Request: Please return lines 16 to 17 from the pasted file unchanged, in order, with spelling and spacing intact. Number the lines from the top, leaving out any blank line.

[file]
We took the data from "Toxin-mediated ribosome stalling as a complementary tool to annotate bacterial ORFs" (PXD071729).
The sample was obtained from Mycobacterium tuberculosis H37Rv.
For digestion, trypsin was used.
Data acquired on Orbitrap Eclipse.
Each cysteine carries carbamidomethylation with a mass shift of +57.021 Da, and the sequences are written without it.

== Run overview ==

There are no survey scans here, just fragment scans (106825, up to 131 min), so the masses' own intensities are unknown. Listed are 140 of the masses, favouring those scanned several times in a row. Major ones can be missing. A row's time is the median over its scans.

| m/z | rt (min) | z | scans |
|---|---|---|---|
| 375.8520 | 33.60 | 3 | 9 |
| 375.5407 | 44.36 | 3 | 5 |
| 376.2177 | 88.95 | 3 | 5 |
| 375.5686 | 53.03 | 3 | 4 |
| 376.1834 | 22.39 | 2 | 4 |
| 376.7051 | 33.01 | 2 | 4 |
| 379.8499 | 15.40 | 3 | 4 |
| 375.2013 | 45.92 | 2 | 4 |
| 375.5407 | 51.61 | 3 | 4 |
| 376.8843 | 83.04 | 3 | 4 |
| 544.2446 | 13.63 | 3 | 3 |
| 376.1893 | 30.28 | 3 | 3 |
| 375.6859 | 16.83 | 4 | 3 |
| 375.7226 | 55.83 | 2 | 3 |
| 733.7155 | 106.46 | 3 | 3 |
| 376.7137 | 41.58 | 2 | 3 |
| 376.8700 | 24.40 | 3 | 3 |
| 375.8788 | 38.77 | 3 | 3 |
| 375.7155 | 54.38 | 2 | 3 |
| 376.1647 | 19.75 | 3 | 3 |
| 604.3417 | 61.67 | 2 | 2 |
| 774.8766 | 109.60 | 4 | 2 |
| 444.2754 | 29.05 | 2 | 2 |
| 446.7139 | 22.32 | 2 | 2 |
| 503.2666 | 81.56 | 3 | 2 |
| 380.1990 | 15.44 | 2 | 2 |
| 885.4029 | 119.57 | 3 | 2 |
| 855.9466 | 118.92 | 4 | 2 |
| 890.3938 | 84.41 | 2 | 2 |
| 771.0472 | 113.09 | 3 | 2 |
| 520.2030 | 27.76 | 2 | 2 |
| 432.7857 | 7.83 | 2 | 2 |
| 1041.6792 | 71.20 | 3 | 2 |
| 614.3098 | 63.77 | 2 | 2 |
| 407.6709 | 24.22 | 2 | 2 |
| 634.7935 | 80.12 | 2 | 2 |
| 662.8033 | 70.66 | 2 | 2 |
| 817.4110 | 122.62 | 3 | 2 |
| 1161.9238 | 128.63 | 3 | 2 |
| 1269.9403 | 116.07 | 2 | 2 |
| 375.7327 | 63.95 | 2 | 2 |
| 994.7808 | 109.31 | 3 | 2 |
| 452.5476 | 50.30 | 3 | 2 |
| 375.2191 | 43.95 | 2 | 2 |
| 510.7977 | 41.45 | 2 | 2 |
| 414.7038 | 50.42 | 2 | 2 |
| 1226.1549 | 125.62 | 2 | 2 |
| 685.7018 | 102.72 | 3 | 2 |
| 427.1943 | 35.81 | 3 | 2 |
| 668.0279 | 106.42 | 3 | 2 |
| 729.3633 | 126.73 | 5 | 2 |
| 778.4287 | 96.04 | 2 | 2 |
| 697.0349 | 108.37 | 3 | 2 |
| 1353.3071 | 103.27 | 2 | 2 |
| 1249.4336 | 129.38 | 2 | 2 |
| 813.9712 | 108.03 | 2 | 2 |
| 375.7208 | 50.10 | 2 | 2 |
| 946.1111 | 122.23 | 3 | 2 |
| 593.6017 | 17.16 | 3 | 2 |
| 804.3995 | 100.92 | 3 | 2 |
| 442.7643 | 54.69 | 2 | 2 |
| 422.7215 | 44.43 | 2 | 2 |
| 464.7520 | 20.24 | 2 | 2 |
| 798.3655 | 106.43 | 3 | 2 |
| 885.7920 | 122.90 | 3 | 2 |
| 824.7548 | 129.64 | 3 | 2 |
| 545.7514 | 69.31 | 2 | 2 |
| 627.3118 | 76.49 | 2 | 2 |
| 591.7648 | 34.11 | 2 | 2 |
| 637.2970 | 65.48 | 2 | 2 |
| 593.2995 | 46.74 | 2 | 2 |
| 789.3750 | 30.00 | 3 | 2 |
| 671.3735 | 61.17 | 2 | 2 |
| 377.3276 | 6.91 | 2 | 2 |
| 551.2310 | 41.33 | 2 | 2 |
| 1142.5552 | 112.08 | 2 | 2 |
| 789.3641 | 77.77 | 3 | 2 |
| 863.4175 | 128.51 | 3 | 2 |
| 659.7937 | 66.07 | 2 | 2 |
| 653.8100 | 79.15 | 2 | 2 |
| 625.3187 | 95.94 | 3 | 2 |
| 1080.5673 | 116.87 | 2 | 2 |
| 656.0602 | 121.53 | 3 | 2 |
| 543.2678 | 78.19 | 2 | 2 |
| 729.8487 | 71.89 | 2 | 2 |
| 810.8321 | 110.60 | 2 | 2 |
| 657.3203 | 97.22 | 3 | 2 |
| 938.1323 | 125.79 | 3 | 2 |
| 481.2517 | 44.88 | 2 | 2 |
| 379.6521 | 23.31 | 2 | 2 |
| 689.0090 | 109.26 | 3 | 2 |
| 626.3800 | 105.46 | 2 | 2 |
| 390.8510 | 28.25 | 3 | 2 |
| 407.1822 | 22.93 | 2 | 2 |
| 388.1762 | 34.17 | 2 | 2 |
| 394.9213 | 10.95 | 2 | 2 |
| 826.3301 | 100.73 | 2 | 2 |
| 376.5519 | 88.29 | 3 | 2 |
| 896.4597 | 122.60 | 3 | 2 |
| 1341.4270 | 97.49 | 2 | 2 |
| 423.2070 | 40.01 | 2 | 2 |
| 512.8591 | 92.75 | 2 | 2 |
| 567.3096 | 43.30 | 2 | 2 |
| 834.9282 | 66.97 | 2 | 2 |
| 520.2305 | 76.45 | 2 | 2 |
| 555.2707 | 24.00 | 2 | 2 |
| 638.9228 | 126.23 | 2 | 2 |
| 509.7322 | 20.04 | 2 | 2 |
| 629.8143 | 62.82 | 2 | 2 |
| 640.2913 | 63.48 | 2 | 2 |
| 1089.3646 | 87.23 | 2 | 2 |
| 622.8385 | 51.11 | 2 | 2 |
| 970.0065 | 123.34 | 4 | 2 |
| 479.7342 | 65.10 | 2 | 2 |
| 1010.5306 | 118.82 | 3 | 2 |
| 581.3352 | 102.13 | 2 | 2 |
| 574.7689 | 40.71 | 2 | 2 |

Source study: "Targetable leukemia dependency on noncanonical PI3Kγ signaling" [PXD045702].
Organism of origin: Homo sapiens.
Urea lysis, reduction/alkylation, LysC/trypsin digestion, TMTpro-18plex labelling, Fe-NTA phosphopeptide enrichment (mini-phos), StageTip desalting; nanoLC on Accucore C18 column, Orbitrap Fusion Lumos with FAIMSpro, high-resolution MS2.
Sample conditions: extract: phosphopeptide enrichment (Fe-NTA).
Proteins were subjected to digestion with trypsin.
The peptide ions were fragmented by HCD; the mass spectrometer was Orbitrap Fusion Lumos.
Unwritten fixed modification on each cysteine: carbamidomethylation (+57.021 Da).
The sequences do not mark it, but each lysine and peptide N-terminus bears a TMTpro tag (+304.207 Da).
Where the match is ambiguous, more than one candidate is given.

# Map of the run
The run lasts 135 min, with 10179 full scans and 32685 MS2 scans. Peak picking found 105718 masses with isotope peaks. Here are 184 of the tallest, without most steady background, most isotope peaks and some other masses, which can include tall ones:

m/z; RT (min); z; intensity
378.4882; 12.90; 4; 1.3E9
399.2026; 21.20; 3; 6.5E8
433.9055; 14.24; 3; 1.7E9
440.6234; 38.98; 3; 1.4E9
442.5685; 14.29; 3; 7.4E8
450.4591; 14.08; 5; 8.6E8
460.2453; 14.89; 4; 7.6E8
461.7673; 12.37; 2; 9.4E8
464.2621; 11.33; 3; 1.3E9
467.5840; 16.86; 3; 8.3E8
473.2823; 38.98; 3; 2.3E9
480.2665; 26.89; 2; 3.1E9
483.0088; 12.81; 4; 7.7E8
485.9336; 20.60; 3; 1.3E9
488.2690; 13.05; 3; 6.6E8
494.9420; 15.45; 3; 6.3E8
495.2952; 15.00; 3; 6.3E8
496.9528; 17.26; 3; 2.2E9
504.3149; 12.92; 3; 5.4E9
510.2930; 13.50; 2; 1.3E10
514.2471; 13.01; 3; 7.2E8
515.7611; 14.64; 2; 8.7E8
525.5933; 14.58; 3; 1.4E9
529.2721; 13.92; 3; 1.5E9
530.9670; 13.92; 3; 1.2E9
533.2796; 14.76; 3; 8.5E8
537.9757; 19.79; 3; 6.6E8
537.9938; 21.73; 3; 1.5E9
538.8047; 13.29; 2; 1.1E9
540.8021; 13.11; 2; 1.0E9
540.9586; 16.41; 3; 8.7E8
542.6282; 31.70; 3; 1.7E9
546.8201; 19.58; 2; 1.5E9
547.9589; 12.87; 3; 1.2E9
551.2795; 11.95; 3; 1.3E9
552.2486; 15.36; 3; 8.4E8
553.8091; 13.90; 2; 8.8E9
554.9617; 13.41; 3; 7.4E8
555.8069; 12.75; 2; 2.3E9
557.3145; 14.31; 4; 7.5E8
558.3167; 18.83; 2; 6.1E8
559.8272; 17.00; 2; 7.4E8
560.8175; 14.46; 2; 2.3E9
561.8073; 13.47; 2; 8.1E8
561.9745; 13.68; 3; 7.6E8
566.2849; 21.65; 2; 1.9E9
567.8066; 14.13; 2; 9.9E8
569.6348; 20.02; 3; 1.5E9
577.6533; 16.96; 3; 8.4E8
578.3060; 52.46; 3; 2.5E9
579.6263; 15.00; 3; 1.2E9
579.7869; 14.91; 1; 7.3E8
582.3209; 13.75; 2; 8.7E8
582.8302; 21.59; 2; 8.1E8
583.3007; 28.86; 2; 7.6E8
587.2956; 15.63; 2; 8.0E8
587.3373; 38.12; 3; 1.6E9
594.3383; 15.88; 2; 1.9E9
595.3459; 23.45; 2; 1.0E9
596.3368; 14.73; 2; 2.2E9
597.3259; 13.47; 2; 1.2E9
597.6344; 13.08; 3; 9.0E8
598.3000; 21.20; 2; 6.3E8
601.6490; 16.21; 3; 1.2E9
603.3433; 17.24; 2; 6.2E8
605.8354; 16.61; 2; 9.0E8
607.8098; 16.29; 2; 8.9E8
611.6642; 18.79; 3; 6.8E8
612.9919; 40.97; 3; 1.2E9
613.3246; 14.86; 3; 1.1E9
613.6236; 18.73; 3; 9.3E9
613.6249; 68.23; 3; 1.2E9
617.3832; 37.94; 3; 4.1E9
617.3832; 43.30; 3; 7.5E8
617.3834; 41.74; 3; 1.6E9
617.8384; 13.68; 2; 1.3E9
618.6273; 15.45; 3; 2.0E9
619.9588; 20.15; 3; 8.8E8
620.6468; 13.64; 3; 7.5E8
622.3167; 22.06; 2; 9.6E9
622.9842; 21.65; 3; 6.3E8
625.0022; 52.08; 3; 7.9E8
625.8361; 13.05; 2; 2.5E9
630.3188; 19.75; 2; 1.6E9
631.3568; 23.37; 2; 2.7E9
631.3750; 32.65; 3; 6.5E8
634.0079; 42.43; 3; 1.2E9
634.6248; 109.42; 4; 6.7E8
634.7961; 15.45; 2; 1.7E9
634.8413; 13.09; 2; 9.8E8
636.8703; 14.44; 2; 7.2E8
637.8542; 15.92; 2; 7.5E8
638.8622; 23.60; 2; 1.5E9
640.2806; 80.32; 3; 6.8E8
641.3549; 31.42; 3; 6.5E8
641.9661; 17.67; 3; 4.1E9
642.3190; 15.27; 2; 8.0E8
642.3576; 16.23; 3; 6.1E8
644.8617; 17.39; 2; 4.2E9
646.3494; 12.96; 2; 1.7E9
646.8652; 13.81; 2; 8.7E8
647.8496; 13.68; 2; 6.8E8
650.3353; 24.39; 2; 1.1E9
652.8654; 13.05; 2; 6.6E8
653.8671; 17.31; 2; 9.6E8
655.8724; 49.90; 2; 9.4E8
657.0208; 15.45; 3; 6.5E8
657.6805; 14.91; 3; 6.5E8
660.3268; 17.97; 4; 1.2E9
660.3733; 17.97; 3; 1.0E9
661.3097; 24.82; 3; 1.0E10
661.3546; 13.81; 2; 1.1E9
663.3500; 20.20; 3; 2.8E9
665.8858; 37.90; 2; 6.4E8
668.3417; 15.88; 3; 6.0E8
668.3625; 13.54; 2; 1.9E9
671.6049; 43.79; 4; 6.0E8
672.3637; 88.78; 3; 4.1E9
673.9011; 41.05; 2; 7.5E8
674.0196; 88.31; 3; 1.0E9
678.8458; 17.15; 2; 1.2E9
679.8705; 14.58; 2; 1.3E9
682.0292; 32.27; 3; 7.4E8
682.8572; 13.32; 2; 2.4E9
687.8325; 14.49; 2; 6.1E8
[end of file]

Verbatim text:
| 379.8499 | 15.40 | 3 | 4 |
| 375.2013 | 45.92 | 2 | 4 |